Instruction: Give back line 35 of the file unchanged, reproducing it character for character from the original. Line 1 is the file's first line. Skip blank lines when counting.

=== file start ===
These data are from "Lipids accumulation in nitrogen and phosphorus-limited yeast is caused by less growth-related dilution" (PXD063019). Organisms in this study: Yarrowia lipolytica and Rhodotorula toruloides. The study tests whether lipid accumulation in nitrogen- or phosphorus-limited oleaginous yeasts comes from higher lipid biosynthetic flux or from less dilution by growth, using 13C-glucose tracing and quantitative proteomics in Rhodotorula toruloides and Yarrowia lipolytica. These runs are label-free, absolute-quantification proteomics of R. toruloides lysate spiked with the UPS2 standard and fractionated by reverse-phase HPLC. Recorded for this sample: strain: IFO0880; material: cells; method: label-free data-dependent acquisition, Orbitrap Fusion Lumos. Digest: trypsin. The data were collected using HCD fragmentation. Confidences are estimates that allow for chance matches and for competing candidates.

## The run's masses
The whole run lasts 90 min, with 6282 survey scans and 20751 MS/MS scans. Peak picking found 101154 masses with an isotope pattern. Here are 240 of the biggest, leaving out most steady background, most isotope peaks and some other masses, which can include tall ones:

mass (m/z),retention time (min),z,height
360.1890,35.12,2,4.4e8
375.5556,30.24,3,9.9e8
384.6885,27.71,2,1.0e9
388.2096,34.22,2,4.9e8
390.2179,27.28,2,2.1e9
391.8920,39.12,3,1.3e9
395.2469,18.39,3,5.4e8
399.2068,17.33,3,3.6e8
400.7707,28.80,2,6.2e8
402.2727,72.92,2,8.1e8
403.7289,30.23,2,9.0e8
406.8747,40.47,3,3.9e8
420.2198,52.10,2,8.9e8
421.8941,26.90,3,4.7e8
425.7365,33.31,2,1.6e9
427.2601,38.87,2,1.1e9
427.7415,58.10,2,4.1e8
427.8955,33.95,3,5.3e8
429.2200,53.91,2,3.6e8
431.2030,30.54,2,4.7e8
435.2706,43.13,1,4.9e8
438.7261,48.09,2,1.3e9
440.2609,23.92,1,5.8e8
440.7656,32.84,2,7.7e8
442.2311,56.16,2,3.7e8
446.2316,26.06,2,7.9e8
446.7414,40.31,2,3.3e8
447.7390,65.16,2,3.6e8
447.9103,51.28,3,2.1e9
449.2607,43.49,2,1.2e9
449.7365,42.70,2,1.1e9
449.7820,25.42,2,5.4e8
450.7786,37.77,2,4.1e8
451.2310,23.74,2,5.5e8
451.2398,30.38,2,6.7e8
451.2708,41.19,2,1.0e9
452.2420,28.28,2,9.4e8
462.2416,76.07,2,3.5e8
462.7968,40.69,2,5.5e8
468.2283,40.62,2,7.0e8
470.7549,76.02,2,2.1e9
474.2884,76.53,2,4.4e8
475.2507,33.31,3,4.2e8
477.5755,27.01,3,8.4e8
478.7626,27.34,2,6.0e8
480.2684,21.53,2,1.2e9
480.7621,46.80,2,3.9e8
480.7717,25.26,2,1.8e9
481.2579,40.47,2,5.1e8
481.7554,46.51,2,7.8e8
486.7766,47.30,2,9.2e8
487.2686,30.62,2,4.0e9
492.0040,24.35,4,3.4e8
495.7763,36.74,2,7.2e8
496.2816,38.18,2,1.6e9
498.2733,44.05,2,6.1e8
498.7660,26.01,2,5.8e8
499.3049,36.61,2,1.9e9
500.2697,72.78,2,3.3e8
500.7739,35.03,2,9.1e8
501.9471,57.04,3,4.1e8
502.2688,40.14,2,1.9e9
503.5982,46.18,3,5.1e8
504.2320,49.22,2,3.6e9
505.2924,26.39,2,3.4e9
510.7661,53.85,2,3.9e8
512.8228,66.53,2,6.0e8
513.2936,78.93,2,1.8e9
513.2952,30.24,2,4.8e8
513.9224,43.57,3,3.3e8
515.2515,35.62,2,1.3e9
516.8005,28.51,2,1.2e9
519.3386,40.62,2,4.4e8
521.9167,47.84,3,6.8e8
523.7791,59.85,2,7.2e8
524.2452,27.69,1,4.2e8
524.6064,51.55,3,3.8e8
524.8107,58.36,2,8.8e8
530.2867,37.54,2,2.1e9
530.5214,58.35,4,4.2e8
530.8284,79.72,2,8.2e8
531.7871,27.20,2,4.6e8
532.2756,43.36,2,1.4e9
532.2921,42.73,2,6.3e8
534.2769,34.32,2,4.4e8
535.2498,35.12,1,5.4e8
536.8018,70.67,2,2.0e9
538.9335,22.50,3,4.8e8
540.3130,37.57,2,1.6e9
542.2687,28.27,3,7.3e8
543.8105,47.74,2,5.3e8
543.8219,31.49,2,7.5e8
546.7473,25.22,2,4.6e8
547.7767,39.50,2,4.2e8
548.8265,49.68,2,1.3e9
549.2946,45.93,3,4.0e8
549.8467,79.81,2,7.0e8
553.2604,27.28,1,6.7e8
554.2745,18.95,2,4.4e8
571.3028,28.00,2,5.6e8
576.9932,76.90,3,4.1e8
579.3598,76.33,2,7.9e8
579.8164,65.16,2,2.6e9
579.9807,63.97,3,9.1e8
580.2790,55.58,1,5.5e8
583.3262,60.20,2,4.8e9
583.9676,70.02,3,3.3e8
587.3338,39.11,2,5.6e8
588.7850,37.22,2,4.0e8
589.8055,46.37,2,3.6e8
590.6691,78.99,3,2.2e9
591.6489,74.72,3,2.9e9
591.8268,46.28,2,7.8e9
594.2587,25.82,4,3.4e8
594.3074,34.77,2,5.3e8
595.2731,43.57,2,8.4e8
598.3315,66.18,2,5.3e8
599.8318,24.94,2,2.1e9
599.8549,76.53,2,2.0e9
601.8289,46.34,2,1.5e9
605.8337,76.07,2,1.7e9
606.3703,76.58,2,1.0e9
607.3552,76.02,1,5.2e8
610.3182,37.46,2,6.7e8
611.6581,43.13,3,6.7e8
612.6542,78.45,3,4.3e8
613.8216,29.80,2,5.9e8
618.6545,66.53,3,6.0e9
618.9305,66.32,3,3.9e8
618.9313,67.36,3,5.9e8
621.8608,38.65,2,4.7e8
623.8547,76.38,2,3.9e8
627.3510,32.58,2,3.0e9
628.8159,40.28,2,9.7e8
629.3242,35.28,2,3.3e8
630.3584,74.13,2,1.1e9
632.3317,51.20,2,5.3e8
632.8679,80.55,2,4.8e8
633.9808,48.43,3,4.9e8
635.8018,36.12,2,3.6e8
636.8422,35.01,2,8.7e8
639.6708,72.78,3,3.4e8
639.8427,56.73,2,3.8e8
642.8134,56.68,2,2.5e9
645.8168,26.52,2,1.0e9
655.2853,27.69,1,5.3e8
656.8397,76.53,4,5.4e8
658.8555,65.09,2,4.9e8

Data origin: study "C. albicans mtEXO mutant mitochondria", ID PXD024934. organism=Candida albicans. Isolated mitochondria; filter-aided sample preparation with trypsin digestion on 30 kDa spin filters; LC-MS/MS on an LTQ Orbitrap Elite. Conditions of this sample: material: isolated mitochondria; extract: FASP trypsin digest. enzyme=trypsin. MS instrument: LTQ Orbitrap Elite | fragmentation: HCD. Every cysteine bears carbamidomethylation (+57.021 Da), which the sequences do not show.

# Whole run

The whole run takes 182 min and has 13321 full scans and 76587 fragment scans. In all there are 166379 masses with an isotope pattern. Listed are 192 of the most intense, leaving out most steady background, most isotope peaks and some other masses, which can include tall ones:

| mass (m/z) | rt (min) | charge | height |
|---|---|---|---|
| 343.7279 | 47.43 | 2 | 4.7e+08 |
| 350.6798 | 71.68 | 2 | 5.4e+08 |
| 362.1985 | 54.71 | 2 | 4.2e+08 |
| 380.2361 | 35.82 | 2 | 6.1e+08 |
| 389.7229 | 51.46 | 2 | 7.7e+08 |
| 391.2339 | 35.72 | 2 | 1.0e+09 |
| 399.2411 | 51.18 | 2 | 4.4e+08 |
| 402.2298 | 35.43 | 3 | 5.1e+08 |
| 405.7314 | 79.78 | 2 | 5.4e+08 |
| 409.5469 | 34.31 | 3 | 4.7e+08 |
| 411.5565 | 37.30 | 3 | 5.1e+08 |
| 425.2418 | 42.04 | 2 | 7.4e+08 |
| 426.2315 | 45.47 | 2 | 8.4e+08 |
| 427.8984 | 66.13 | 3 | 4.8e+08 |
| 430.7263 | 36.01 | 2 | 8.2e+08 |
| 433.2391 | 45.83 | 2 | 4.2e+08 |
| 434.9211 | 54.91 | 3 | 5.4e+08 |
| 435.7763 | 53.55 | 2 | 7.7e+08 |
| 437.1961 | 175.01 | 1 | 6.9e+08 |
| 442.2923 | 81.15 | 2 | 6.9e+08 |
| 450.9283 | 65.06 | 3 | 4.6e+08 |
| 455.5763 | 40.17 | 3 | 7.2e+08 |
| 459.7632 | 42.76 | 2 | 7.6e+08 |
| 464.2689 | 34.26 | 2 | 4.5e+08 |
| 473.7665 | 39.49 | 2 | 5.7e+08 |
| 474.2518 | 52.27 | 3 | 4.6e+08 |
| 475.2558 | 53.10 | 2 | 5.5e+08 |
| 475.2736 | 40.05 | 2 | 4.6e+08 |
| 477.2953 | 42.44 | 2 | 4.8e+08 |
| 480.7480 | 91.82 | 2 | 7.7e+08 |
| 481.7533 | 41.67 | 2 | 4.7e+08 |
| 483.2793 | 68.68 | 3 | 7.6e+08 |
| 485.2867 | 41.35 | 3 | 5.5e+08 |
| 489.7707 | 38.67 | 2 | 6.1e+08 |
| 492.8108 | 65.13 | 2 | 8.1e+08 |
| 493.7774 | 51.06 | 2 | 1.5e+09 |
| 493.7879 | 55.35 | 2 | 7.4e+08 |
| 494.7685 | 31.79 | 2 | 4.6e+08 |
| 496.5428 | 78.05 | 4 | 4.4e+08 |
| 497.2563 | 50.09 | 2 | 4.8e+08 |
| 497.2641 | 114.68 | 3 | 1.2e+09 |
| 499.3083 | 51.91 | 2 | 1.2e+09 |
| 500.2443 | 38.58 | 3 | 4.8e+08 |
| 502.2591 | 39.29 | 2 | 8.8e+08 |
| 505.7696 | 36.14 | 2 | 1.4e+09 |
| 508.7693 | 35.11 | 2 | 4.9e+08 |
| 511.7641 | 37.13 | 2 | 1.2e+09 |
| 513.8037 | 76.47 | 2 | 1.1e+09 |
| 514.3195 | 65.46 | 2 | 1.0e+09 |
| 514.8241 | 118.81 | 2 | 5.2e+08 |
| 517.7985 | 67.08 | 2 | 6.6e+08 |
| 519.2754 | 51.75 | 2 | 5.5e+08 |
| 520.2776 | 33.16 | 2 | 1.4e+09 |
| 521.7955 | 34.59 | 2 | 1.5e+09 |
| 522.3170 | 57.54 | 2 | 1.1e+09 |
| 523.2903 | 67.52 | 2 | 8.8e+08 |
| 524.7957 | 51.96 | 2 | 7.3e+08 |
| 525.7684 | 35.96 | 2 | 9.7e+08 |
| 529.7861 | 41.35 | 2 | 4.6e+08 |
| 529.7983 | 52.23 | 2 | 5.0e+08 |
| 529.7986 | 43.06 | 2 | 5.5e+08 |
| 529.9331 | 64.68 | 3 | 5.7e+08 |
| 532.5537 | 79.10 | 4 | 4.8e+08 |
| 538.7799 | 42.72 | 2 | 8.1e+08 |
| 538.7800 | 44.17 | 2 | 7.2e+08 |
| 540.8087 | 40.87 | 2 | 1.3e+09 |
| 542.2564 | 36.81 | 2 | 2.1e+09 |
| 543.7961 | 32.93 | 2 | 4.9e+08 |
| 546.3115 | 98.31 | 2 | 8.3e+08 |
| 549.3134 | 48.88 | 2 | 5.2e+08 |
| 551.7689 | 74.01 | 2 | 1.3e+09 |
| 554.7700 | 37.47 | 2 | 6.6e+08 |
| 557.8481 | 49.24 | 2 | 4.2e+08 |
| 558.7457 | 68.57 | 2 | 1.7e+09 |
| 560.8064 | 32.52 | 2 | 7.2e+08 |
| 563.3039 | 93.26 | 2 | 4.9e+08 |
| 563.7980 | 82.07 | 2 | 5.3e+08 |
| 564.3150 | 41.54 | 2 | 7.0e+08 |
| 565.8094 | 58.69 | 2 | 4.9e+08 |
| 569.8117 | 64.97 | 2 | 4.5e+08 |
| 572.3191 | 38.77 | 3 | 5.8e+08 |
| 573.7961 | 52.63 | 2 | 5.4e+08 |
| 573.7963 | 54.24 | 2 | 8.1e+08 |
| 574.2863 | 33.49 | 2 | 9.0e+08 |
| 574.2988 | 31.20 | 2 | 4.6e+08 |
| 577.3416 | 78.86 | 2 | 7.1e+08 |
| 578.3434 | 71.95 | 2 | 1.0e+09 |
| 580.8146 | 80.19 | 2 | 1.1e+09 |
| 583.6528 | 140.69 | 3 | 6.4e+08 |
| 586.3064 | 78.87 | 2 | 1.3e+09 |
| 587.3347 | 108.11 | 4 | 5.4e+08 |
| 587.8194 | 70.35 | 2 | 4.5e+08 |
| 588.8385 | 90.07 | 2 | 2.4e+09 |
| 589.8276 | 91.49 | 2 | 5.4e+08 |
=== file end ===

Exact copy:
449.7365,42.70,2,1.1e9